As Ben from Chowtimes was headed off to Beijing for an extended work stint, a bunch of us got together for a send-off. The original plan was for a spicy feast at Aree Thai. Turns out they were closed that night so I put out a call for some different options. The ever-intrepid Fmed came up with a very unique suggestion…Khyber Pass.
Khyber Pass is right near Kingsway & Victoria in East Van in what was formerly the Red Fort. They offer Afghan and Pakistani fare in a cozy, kitschy, old-school dining room.
Not the most modern or elegant of settings but a nice sense of comfort sets in immediately. We had originally planned for a dozen or so diners. Fmed had wangled us a set rate of $14 a head. Come mealtime, we were down to seven folks. Not sure if the kitchen got word of the down-size because we got hit with a massive amount of food.
We had a rough idea of tonight’s menu…some kebabs, some curry, some rice. The appies, however, were to be a mystery. The first plate was a simple form of spring roll.
About as simple as you can make it. There’s cabbage, carrot, pepper and a bit of seasoning. A mildly spicy tamarind dip alongside.
The Mantoo are Afghanistan’s (and neighbouring regions’) dumpling. They are full of spiced beef or lamb and covered in a minty yogurt sauce. They’re then topped with a ratatouille of beans, corn, peas and peppers. Not sure why the addition of the stewed veg…seems to obscure the mildly flavored dumpling and delicate sauce.
The Naan was hot, fresh and tasty…just a bit flat. That’s flat as in not quite leavened enough. A bit too chewy, not very flaky. It is, however, a great vehicle for this:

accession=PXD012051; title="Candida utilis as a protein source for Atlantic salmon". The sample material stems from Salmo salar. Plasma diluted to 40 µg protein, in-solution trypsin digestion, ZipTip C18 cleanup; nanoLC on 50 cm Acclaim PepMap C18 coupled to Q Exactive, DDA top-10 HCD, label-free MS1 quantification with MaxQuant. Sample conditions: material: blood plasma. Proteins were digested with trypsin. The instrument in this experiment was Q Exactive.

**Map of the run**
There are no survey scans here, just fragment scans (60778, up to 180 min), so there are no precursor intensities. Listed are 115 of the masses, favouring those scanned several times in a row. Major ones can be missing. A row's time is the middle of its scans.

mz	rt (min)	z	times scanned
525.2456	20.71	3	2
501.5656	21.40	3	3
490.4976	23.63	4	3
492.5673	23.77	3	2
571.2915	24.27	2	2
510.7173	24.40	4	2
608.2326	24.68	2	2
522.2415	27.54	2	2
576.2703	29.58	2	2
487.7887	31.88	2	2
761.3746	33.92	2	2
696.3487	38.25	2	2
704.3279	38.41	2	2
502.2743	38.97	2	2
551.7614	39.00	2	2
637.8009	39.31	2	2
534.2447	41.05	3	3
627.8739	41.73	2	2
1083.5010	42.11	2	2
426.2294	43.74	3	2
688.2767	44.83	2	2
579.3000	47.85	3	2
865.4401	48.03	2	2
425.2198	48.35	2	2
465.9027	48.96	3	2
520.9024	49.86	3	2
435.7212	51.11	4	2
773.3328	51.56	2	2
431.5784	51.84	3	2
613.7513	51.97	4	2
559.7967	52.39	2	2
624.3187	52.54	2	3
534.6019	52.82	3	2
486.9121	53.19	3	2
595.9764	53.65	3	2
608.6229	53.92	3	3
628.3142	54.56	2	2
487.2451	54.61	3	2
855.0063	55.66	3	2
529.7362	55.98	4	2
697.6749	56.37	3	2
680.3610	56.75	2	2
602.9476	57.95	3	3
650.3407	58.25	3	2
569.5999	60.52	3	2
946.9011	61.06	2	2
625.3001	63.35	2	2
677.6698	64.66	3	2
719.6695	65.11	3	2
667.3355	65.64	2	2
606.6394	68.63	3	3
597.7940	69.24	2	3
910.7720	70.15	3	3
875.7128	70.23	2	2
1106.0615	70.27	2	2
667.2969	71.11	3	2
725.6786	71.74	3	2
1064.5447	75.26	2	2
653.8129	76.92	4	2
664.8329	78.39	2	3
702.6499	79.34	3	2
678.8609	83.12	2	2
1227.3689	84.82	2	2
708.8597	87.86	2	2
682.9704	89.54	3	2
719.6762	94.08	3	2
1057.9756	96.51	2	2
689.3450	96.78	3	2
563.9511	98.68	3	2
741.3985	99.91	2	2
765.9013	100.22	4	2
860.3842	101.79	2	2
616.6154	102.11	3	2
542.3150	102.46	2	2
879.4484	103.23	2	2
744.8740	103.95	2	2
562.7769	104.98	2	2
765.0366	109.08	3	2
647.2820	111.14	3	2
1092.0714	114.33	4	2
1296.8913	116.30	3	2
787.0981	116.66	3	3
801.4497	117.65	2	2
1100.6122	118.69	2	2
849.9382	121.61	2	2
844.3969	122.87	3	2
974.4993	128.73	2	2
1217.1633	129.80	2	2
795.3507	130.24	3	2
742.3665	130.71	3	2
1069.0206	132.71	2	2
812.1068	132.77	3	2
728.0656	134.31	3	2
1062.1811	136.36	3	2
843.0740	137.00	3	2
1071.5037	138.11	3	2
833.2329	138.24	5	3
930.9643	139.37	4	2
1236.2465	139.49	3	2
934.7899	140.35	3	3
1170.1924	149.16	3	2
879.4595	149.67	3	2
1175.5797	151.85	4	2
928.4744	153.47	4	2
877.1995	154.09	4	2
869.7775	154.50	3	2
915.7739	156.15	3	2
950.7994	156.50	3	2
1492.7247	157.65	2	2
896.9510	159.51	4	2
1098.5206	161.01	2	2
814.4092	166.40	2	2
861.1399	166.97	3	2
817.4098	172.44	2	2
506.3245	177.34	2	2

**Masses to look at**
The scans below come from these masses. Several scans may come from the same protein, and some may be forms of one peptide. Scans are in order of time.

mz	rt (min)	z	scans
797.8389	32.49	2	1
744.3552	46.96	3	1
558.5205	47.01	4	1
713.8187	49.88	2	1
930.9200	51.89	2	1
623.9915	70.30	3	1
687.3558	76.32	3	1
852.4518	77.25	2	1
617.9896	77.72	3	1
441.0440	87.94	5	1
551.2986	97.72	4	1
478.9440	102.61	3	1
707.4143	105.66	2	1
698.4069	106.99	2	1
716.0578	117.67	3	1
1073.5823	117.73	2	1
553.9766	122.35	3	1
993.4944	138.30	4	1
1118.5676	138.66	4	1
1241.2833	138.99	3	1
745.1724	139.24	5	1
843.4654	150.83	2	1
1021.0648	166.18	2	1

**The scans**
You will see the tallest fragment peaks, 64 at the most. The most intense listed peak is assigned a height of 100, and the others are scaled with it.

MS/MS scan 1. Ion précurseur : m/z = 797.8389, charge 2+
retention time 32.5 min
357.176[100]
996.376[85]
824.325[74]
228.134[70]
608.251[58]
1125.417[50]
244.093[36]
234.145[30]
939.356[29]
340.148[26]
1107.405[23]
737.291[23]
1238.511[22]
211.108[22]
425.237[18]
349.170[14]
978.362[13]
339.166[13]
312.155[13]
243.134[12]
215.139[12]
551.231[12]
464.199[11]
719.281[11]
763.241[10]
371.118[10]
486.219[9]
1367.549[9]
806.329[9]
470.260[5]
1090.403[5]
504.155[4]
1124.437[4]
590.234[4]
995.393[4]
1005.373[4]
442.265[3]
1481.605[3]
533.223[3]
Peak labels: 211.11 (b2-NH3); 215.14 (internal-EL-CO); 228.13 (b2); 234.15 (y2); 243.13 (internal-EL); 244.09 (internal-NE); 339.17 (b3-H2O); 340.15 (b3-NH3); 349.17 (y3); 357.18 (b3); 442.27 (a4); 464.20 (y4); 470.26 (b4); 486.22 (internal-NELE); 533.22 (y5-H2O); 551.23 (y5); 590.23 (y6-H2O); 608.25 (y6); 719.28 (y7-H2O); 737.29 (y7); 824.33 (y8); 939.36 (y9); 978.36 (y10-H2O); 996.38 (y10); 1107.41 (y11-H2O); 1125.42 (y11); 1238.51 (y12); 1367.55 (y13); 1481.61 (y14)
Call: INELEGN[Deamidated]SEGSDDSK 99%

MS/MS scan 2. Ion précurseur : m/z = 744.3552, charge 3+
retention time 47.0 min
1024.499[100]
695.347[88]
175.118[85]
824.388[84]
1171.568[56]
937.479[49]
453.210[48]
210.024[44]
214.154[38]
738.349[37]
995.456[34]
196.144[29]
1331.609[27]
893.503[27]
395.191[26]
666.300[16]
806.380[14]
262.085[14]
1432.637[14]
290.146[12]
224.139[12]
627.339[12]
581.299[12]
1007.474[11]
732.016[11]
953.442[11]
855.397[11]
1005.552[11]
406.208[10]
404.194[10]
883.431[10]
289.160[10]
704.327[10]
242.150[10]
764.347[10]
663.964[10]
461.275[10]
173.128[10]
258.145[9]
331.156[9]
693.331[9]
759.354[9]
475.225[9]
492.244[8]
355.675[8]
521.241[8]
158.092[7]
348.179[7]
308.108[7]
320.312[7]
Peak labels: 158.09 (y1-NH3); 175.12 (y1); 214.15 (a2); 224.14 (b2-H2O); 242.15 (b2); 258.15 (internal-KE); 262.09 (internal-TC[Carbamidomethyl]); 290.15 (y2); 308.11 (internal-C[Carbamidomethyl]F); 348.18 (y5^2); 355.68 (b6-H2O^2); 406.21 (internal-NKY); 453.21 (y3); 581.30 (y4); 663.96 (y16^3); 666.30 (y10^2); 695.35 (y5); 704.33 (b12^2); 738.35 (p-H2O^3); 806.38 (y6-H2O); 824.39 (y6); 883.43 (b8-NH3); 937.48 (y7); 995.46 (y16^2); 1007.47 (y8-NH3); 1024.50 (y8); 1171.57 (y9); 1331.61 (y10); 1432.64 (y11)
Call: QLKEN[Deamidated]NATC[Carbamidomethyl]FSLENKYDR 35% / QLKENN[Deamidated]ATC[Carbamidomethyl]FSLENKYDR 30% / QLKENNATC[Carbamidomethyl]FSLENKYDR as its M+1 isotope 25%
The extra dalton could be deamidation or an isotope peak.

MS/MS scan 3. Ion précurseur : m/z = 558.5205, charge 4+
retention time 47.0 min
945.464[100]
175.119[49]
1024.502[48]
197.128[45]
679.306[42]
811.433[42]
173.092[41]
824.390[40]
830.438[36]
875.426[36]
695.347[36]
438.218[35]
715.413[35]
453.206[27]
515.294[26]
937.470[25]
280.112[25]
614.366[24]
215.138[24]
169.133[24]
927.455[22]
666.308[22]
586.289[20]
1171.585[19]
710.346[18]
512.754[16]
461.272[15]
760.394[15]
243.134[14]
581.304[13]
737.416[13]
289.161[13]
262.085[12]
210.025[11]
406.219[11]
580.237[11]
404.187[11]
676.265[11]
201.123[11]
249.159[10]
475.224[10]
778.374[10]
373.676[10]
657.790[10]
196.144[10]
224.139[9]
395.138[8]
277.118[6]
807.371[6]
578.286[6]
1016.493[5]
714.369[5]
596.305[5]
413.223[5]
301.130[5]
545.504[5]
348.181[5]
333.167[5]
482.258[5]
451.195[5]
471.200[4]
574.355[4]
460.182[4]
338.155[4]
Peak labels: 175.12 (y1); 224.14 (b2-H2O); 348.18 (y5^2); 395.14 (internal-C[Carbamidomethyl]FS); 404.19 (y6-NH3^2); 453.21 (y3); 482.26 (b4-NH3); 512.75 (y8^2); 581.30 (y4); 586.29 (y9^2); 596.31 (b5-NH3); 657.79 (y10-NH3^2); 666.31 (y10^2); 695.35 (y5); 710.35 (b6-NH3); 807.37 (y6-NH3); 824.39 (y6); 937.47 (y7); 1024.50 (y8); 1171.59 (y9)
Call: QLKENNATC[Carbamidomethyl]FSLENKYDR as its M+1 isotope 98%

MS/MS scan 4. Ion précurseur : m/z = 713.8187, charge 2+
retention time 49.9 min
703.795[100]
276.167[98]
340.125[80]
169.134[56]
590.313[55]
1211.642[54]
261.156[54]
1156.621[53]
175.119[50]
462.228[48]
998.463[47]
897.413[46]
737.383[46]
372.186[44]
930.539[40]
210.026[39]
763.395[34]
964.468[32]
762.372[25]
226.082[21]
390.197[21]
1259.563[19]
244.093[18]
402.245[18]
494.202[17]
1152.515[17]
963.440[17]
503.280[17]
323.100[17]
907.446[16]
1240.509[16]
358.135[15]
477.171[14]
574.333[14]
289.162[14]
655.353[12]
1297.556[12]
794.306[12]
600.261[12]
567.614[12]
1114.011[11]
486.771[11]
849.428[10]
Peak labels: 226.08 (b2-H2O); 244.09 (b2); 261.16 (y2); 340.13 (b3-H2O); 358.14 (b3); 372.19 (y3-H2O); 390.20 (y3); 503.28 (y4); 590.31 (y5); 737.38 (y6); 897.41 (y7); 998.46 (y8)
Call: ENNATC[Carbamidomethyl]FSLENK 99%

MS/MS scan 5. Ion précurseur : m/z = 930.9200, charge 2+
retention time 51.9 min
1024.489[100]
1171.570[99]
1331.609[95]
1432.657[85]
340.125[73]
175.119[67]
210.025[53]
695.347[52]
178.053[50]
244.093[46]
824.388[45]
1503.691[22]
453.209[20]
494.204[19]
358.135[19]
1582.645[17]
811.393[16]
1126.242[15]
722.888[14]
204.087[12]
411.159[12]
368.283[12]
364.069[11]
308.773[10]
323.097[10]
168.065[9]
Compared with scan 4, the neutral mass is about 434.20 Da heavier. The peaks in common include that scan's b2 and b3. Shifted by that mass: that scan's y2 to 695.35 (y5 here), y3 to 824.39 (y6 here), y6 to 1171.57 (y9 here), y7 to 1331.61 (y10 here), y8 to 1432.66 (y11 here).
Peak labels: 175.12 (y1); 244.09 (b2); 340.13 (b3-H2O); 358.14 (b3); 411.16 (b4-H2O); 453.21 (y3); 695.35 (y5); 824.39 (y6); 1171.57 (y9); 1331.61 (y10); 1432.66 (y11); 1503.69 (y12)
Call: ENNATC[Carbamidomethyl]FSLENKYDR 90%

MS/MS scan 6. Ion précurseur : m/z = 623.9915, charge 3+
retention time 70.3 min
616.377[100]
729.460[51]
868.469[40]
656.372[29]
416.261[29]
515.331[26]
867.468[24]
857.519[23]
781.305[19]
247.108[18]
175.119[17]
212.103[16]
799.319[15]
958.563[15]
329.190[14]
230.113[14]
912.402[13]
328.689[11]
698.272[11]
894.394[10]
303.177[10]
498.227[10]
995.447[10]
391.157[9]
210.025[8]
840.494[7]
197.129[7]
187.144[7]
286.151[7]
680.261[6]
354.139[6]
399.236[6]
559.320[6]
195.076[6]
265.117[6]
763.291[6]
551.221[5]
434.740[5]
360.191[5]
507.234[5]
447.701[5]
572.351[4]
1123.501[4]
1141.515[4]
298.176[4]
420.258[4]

Bouranee Baunjan (Afghan Eggplant with Yogurt Sauce). A nice, rudimentary sauté of eggplant, tomato, onion and garlic. The minty yogurt sauce makes another well-placed appearance.
After the appetizers I took a walk around to check out the room. Right next to the lobby/entrance is the front counter. This doubles as the tandoor station which was being manned by our helpful server, Abdul. With little prodding he happily posed with his handiwork.
The Chicken Kebobs were just right. Tender, succulent and shot through with flavorful herbs and spices. Big, juicy chunks perfectly tandoorified.
Maybe even better, depending on your taste, were the Lamb Kebobs. Great char, still tender, superb flavor.
The Beef Kebobs didn’t quite hold up to the heat of the tandoor. Although tasty, they came out dry and a bit chewy. A dunk in the yogurt sauce fixed that right up.
Qabili Palow. Nicely oiled basmati topped with fried carrot and raisin. A well prepared, solid accompaniment.
The Curried Lamb Shank was a perfect example of slow food being hurried. This was sooo very close to being great. The curry itself was bang on, the real deal…deep, dense and bursting with myriad flavors. The shank, on the other hand, was about thirty minutes of braise time short. Still tough, still clinging to bone.
Seven diners stuffed. Two major sacks of leftovers. One really good deal. Although I probably won’t revisit anytime soon, I really did enjoy this meal. Perhaps it was more about the ambiance…being amongst a group of interested, adventurous eaters. Happy travels, Ben! Can’t wait for the stories…